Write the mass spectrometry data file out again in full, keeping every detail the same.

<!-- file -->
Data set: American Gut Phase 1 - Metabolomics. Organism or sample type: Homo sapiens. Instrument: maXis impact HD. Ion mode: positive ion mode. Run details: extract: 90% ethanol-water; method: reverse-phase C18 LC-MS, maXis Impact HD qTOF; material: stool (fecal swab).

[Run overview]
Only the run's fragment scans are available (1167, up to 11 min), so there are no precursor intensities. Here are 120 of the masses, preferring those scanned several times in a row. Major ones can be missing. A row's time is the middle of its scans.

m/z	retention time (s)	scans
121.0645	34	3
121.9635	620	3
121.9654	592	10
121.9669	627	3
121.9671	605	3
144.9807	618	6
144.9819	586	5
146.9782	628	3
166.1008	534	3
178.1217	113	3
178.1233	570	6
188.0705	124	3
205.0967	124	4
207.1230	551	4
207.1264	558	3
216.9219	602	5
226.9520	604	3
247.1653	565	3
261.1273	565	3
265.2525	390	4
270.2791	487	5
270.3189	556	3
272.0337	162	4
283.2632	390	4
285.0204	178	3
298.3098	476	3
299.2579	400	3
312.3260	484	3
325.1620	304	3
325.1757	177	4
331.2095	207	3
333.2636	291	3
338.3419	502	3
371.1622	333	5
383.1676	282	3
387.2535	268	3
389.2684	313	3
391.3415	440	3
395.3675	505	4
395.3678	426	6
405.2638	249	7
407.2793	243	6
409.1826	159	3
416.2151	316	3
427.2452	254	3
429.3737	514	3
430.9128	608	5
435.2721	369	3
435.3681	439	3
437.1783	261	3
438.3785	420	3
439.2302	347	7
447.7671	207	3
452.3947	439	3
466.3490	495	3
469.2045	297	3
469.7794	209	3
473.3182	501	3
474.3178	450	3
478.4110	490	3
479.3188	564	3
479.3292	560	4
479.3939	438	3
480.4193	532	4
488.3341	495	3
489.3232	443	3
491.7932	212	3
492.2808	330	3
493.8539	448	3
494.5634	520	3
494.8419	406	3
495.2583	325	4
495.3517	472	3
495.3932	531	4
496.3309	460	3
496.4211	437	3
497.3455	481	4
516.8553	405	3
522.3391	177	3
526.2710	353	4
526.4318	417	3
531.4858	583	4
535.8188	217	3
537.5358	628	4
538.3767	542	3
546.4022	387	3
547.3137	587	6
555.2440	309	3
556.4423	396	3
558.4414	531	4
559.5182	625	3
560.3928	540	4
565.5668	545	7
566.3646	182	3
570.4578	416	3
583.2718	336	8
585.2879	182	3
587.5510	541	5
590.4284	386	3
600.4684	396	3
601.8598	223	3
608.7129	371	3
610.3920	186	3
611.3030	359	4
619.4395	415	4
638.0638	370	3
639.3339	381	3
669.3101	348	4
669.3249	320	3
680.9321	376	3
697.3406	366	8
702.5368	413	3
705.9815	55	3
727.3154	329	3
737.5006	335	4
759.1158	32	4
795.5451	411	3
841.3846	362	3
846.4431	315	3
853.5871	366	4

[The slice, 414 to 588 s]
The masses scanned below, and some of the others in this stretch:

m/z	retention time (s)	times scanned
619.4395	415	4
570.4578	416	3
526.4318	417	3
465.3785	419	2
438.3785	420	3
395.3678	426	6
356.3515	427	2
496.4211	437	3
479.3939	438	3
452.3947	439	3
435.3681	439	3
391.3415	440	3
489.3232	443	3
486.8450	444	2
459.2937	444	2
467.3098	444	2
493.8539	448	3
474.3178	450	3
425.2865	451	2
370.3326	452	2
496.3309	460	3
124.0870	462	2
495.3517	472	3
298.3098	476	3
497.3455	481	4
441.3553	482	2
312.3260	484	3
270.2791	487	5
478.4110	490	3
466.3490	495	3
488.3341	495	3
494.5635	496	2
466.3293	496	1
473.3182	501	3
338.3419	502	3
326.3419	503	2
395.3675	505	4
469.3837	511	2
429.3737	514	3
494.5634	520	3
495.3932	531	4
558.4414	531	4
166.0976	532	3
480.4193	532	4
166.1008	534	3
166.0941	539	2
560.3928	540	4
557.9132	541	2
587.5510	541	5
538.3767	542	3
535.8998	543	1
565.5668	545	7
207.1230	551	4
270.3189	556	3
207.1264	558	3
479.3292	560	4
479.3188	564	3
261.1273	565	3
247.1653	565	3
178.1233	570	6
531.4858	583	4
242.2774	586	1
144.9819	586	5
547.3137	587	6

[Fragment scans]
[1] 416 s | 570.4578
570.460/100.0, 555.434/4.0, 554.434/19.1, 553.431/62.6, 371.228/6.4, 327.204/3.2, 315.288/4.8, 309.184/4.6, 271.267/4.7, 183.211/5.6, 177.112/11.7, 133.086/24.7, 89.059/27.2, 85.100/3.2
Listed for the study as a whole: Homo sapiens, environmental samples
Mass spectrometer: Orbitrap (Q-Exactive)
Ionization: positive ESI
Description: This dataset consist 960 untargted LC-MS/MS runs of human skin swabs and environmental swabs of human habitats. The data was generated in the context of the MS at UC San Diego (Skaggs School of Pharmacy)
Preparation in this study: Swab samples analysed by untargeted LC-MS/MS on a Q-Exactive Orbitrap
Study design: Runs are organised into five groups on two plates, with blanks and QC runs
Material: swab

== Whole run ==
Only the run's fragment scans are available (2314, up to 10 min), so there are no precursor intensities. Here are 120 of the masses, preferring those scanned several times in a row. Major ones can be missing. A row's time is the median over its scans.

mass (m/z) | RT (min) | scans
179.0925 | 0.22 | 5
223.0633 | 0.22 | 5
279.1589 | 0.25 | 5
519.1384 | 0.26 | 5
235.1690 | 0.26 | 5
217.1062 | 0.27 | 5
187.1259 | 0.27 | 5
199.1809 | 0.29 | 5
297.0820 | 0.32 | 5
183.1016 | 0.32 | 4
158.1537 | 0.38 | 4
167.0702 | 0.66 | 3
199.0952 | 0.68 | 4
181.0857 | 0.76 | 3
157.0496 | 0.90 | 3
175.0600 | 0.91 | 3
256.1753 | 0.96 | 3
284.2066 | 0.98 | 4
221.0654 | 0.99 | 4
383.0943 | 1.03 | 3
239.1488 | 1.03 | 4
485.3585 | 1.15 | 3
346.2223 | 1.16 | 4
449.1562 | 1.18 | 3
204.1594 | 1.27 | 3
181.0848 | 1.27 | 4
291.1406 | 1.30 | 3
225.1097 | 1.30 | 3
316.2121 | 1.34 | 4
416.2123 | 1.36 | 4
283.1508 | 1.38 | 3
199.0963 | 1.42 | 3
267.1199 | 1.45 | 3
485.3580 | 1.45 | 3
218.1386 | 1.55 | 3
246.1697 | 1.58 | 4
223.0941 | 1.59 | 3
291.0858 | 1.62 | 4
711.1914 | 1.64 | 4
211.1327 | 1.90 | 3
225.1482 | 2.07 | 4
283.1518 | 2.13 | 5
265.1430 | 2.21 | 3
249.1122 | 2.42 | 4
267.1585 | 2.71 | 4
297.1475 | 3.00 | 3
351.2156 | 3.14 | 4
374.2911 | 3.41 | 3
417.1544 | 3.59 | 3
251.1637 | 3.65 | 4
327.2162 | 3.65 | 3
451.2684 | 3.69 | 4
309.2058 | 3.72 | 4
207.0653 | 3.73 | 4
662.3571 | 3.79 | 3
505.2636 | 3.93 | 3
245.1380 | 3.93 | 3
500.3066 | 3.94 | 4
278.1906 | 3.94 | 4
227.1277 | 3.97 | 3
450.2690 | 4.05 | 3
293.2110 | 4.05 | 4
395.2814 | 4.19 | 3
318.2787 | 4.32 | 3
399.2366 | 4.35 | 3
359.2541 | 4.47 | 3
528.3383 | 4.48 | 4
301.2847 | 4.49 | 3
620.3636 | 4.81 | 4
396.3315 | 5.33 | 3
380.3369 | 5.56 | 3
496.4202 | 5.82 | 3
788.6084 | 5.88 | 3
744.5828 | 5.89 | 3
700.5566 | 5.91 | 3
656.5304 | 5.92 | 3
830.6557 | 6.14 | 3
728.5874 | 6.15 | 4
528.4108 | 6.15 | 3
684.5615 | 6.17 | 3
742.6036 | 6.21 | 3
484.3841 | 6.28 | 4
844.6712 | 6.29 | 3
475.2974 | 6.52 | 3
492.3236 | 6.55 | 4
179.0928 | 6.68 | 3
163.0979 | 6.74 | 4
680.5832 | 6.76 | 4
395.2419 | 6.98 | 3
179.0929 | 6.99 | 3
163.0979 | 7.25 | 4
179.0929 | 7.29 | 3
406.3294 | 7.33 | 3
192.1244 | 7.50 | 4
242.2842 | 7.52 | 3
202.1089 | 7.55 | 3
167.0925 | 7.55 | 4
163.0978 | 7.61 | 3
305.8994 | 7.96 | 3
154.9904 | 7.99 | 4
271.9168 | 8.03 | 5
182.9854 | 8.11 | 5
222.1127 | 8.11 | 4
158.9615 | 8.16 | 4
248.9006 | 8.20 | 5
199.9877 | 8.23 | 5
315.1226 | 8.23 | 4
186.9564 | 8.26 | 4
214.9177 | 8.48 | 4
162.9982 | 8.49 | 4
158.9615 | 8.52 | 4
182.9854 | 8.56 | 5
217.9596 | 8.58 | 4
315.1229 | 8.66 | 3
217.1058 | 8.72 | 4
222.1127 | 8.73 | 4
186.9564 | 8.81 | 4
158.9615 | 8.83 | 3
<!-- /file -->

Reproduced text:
Data set: American Gut Phase 1 - Metabolomics. Organism or sample type: Homo sapiens. Instrument: maXis impact HD. Ion mode: positive ion mode. Run details: extract: 90% ethanol-water; method: reverse-phase C18 LC-MS, maXis Impact HD qTOF; material: stool (fecal swab).

[Run overview]
Only the run's fragment scans are available (1167, up to 11 min), so there are no precursor intensities. Here are 120 of the masses, preferring those scanned several times in a row. Major ones can be missing. A row's time is the middle of its scans.

m/z	retention time (s)	scans
121.0645	34	3
121.9635	620	3
121.9654	592	10
121.9669	627	3
121.9671	605	3
144.9807	618	6
144.9819	586	5
146.9782	628	3
166.1008	534	3
178.1217	113	3
178.1233	570	6
188.0705	124	3
205.0967	124	4
207.1230	551	4
207.1264	558	3
216.9219	602	5
226.9520	604	3
247.1653	565	3
261.1273	565	3
265.2525	390	4
270.2791	487	5
270.3189	556	3
272.0337	162	4
283.2632	390	4
285.0204	178	3
298.3098	476	3
299.2579	400	3
312.3260	484	3
325.1620	304	3
325.1757	177	4
331.2095	207	3
333.2636	291	3
338.3419	502	3
371.1622	333	5
383.1676	282	3
387.2535	268	3
389.2684	313	3
391.3415	440	3
395.3675	505	4
395.3678	426	6
405.2638	249	7
407.2793	243	6
409.1826	159	3
416.2151	316	3
427.2452	254	3
429.3737	514	3
430.9128	608	5
435.2721	369	3
435.3681	439	3
437.1783	261	3
438.3785	420	3
439.2302	347	7
447.7671	207	3
452.3947	439	3
466.3490	495	3
469.2045	297	3
469.7794	209	3
473.3182	501	3
474.3178	450	3
478.4110	490	3
479.3188	564	3
479.3292	560	4
479.3939	438	3
480.4193	532	4
488.3341	495	3
489.3232	443	3
491.7932	212	3
492.2808	330	3
493.8539	448	3
494.5634	520	3
494.8419	406	3
495.2583	325	4
495.3517	472	3
495.3932	531	4
496.3309	460	3
496.4211	437	3
497.3455	481	4
516.8553	405	3
522.3391	177	3
526.2710	353	4
526.4318	417	3
531.4858	583	4
535.8188	217	3
537.5358	628	4
538.3767	542	3
546.4022	387	3
547.3137	587	6
555.2440	309	3
556.4423	396	3
558.4414	531	4
559.5182	625	3
560.3928	540	4
565.5668	545	7
566.3646	182	3
570.4578	416	3
583.2718	336	8
585.2879	182	3
587.5510	541	5
590.4284	386	3
600.4684	396	3
601.8598	223	3
608.7129	371	3
610.3920	186	3
611.3030	359	4
619.4395	415	4
638.0638	370	3
639.3339	381	3
669.3101	348	4
669.3249	320	3
680.9321	376	3
697.3406	366	8
702.5368	413	3
705.9815	55	3
727.3154	329	3
737.5006	335	4
759.1158	32	4
795.5451	411	3
841.3846	362	3
846.4431	315	3
853.5871	366	4

[The slice, 414 to 588 s]
The masses scanned below, and some of the others in this stretch:

m/z	retention time (s)	times scanned
619.4395	415	4
570.4578	416	3
526.4318	417	3
465.3785	419	2
438.3785	420	3
395.3678	426	6
356.3515	427	2
496.4211	437	3
479.3939	438	3
452.3947	439	3
435.3681	439	3
391.3415	440	3
489.3232	443	3
486.8450	444	2
459.2937	444	2
467.3098	444	2
493.8539	448	3
474.3178	450	3
425.2865	451	2
370.3326	452	2
496.3309	460	3
124.0870	462	2
495.3517	472	3
298.3098	476	3
497.3455	481	4
441.3553	482	2
312.3260	484	3
270.2791	487	5
478.4110	490	3
466.3490	495	3
488.3341	495	3
494.5635	496	2
466.3293	496	1
473.3182	501	3
338.3419	502	3
326.3419	503	2
395.3675	505	4
469.3837	511	2
429.3737	514	3
494.5634	520	3
495.3932	531	4
558.4414	531	4
166.0976	532	3
480.4193	532	4
166.1008	534	3
166.0941	539	2
560.3928	540	4
557.9132	541	2
587.5510	541	5
538.3767	542	3
535.8998	543	1
565.5668	545	7
207.1230	551	4
270.3189	556	3
207.1264	558	3
479.3292	560	4
479.3188	564	3
261.1273	565	3
247.1653	565	3
178.1233	570	6
531.4858	583	4
242.2774	586	1
144.9819	586	5
547.3137	587	6

[Fragment scans]
[1] 416 s | 570.4578
570.460/100.0, 555.434/4.0, 554.434/19.1, 553.431/62.6, 371.228/6.4, 327.204/3.2, 315.288/4.8, 309.184/4.6, 271.267/4.7, 183.211/5.6, 177.112/11.7, 133.086/24.7, 89.059/27.2, 85.100/3.2
Listed for the study as a whole: Homo sapiens, environmental samples
Mass spectrometer: Orbitrap (Q-Exactive)
Ionization: positive ESI
Description: This dataset consist 960 untargted LC-MS/MS runs of human skin swabs and environmental swabs of human habitats. The data was generated in the context of the MS at UC San Diego (Skaggs School of Pharmacy)
Preparation in this study: Swab samples analysed by untargeted LC-MS/MS on a Q-Exactive Orbitrap
Study design: Runs are organised into five groups on two plates, with blanks and QC runs
Material: swab

== Whole run ==
Only the run's fragment scans are available (2314, up to 10 min), so there are no precursor intensities. Here are 120 of the masses, preferring those scanned several times in a row. Major ones can be missing. A row's time is the median over its scans.

mass (m/z) | RT (min) | scans
179.0925 | 0.22 | 5
223.0633 | 0.22 | 5
279.1589 | 0.25 | 5
519.1384 | 0.26 | 5
235.1690 | 0.26 | 5
217.1062 | 0.27 | 5
187.1259 | 0.27 | 5
199.1809 | 0.29 | 5
297.0820 | 0.32 | 5
183.1016 | 0.32 | 4
158.1537 | 0.38 | 4
167.0702 | 0.66 | 3
199.0952 | 0.68 | 4
181.0857 | 0.76 | 3
157.0496 | 0.90 | 3
175.0600 | 0.91 | 3
256.1753 | 0.96 | 3
284.2066 | 0.98 | 4
221.0654 | 0.99 | 4
383.0943 | 1.03 | 3
239.1488 | 1.03 | 4
485.3585 | 1.15 | 3
346.2223 | 1.16 | 4
449.1562 | 1.18 | 3
204.1594 | 1.27 | 3
181.0848 | 1.27 | 4
291.1406 | 1.30 | 3
225.1097 | 1.30 | 3
316.2121 | 1.34 | 4
416.2123 | 1.36 | 4
283.1508 | 1.38 | 3
199.0963 | 1.42 | 3
267.1199 | 1.45 | 3
485.3580 | 1.45 | 3
218.1386 | 1.55 | 3
246.1697 | 1.58 | 4
223.0941 | 1.59 | 3
291.0858 | 1.62 | 4
711.1914 | 1.64 | 4
211.1327 | 1.90 | 3
225.1482 | 2.07 | 4
283.1518 | 2.13 | 5
265.1430 | 2.21 | 3
249.1122 | 2.42 | 4
267.1585 | 2.71 | 4
297.1475 | 3.00 | 3
351.2156 | 3.14 | 4
374.2911 | 3.41 | 3
417.1544 | 3.59 | 3
251.1637 | 3.65 | 4
327.2162 | 3.65 | 3
451.2684 | 3.69 | 4
309.2058 | 3.72 | 4
207.0653 | 3.73 | 4
662.3571 | 3.79 | 3
505.2636 | 3.93 | 3
245.1380 | 3.93 | 3
500.3066 | 3.94 | 4
278.1906 | 3.94 | 4
227.1277 | 3.97 | 3
450.2690 | 4.05 | 3
293.2110 | 4.05 | 4
395.2814 | 4.19 | 3
318.2787 | 4.32 | 3
399.2366 | 4.35 | 3
359.2541 | 4.47 | 3
528.3383 | 4.48 | 4
301.2847 | 4.49 | 3
620.3636 | 4.81 | 4
396.3315 | 5.33 | 3
380.3369 | 5.56 | 3
496.4202 | 5.82 | 3
788.6084 | 5.88 | 3
744.5828 | 5.89 | 3
700.5566 | 5.91 | 3
656.5304 | 5.92 | 3
830.6557 | 6.14 | 3
728.5874 | 6.15 | 4
528.4108 | 6.15 | 3
684.5615 | 6.17 | 3
742.6036 | 6.21 | 3
484.3841 | 6.28 | 4
844.6712 | 6.29 | 3
475.2974 | 6.52 | 3
492.3236 | 6.55 | 4
179.0928 | 6.68 | 3
163.0979 | 6.74 | 4
680.5832 | 6.76 | 4
395.2419 | 6.98 | 3
179.0929 | 6.99 | 3
163.0979 | 7.25 | 4
179.0929 | 7.29 | 3
406.3294 | 7.33 | 3
192.1244 | 7.50 | 4
242.2842 | 7.52 | 3
202.1089 | 7.55 | 3
167.0925 | 7.55 | 4
163.0978 | 7.61 | 3
305.8994 | 7.96 | 3
154.9904 | 7.99 | 4
271.9168 | 8.03 | 5
182.9854 | 8.11 | 5
222.1127 | 8.11 | 4
158.9615 | 8.16 | 4
248.9006 | 8.20 | 5
199.9877 | 8.23 | 5
315.1226 | 8.23 | 4
186.9564 | 8.26 | 4
214.9177 | 8.48 | 4
162.9982 | 8.49 | 4
158.9615 | 8.52 | 4
182.9854 | 8.56 | 5
217.9596 | 8.58 | 4
315.1229 | 8.66 | 3
217.1058 | 8.72 | 4
222.1127 | 8.73 | 4
186.9564 | 8.81 | 4
158.9615 | 8.83 | 3